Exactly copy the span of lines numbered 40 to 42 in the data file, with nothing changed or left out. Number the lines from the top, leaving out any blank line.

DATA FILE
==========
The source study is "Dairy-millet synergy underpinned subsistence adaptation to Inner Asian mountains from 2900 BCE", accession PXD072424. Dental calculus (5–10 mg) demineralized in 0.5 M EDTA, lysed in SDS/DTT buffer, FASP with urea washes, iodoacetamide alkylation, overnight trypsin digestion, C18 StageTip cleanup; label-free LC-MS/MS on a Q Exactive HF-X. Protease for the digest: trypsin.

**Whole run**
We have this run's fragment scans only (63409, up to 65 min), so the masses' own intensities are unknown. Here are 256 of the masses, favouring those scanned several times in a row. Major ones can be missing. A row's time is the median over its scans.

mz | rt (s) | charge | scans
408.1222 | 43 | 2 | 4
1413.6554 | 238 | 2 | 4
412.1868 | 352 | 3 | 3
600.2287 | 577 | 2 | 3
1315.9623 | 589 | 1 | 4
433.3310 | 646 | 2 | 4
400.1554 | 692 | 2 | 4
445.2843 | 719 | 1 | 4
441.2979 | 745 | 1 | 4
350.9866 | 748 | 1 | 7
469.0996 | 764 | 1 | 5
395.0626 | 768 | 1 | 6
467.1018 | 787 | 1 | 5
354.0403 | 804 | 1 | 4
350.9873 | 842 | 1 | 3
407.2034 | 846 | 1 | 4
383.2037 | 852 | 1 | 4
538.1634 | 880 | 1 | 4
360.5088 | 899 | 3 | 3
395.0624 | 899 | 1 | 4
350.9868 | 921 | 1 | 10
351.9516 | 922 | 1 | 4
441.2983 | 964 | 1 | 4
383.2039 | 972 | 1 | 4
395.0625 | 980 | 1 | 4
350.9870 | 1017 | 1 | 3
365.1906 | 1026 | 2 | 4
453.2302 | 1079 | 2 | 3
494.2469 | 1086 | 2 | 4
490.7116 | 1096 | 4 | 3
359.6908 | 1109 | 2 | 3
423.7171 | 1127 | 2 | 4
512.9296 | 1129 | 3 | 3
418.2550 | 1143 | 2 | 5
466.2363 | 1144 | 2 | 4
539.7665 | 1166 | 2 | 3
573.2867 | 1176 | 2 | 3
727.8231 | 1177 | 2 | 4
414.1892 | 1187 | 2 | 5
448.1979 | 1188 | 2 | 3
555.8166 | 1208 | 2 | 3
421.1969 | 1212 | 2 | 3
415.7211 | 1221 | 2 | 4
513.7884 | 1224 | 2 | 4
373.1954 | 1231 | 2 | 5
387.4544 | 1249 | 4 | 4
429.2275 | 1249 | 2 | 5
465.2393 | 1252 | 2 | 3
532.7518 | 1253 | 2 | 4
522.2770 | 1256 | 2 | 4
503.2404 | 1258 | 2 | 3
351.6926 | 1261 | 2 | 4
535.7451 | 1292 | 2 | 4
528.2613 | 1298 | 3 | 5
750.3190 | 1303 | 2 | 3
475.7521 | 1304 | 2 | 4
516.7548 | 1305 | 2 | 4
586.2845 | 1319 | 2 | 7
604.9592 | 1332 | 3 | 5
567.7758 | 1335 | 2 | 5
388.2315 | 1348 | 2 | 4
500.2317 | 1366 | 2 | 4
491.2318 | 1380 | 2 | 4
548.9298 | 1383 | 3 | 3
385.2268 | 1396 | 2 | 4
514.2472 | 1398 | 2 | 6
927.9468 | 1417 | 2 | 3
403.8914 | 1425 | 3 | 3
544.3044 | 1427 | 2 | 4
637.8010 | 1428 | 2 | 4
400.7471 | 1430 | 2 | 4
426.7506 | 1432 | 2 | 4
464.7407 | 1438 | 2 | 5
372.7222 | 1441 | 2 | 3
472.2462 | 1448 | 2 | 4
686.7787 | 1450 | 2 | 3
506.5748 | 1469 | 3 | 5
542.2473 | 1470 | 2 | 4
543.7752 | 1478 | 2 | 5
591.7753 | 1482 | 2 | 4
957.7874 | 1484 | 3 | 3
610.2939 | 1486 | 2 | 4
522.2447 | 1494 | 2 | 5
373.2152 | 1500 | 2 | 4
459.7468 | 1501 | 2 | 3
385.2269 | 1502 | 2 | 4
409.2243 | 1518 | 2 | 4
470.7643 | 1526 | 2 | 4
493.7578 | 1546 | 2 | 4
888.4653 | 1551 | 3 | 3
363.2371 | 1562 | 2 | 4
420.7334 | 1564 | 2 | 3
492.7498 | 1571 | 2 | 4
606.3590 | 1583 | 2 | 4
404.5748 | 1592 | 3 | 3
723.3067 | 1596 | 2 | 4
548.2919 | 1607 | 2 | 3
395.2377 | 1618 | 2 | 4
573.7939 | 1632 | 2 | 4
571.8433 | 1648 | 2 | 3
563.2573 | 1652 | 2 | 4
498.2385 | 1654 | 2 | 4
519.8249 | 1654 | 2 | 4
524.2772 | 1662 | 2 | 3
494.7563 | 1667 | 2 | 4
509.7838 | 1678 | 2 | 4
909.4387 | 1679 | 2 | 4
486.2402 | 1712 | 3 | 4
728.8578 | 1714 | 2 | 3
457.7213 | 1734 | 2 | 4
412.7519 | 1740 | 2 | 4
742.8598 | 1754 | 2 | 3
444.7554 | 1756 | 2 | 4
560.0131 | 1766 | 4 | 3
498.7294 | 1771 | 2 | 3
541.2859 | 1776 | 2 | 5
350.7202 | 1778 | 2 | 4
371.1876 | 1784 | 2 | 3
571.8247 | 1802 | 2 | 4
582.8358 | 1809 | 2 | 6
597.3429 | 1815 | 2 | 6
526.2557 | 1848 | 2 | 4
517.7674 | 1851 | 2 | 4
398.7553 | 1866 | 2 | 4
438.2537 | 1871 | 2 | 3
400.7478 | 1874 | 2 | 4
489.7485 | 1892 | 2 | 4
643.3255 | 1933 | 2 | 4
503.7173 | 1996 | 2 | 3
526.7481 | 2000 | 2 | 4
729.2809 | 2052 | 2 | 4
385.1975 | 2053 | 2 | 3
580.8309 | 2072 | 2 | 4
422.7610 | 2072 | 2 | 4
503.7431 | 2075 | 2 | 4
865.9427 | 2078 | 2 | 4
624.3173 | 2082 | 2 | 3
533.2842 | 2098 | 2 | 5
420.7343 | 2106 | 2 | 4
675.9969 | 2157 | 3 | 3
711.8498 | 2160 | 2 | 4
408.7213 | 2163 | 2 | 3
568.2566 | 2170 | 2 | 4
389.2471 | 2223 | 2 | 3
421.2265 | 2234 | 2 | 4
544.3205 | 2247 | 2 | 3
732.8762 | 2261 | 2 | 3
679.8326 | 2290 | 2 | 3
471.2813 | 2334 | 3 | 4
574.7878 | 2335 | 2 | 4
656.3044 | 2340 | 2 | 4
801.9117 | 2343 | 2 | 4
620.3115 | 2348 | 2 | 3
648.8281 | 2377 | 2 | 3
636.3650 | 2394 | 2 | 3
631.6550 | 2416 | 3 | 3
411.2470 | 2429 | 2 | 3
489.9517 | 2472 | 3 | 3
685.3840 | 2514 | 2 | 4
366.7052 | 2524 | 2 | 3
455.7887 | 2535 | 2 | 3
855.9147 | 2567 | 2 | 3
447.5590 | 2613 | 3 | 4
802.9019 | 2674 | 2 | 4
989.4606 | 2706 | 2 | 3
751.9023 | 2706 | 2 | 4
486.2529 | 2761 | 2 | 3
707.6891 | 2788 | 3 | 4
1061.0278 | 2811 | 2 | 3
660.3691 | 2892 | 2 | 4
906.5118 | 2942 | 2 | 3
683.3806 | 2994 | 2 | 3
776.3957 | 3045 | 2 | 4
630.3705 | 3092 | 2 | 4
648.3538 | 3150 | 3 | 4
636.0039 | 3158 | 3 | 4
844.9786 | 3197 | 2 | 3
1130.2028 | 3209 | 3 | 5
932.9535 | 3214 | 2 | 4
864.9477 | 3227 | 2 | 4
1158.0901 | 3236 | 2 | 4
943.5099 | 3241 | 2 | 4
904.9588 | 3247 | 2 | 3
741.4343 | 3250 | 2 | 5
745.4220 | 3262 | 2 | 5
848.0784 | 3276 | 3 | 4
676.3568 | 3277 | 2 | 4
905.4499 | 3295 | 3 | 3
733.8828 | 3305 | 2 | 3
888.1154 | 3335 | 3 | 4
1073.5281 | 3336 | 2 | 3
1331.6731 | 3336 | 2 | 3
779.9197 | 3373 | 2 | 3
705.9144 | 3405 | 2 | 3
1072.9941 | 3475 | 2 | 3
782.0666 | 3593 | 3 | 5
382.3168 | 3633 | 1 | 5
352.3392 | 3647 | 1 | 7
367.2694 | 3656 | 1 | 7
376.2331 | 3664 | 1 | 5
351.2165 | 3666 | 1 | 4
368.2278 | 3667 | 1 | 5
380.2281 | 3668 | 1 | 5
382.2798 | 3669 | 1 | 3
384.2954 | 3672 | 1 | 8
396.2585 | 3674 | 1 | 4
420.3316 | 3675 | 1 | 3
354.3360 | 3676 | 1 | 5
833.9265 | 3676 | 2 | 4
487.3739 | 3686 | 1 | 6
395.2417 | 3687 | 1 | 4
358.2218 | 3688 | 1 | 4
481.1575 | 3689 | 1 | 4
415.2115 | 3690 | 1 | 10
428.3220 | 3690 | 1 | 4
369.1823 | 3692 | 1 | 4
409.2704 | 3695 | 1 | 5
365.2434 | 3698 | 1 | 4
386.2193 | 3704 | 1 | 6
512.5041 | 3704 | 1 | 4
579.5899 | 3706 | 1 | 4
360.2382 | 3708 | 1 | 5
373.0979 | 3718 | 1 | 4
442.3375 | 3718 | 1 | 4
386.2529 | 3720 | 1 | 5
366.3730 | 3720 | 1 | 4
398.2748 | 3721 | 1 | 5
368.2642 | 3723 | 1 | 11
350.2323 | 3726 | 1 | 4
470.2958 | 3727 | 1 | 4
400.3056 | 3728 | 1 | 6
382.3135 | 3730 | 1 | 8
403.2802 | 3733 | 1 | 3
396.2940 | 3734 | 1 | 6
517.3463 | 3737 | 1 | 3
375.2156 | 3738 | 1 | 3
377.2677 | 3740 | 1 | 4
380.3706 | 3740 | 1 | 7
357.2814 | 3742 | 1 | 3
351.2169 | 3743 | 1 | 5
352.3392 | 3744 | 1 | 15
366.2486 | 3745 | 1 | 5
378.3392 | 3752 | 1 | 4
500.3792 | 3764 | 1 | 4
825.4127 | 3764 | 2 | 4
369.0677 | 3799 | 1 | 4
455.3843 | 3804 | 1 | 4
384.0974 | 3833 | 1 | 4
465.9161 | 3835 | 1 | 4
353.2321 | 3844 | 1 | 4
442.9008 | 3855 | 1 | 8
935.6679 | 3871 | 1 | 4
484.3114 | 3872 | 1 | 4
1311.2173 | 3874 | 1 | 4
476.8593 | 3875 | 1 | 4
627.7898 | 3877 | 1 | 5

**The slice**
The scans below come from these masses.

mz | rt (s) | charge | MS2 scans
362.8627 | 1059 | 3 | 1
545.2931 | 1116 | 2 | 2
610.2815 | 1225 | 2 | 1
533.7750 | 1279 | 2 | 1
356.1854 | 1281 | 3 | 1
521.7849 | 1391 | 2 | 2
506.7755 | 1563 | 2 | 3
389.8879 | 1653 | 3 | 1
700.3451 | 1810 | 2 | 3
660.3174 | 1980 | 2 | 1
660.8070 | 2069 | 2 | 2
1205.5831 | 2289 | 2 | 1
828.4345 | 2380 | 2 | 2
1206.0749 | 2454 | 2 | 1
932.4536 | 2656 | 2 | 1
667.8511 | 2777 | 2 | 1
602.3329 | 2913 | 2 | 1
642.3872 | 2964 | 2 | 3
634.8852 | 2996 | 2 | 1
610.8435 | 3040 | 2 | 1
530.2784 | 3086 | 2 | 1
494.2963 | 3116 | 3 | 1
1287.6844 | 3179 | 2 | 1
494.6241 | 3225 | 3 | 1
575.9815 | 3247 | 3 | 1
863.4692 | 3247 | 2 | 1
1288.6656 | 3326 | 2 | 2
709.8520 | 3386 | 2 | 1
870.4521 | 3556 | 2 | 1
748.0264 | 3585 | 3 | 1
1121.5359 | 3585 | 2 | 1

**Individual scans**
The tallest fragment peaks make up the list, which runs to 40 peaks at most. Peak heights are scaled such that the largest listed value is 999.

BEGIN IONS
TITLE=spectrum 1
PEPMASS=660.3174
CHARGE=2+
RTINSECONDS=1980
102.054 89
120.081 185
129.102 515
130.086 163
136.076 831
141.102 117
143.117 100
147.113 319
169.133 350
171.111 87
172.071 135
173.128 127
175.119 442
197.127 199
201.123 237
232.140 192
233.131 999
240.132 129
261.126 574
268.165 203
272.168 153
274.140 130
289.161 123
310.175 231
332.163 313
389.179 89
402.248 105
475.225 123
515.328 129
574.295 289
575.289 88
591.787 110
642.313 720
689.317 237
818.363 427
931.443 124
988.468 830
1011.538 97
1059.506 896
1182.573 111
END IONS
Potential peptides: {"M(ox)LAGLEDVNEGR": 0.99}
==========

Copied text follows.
539.7665 | 1166 | 2 | 3
573.2867 | 1176 | 2 | 3
727.8231 | 1177 | 2 | 4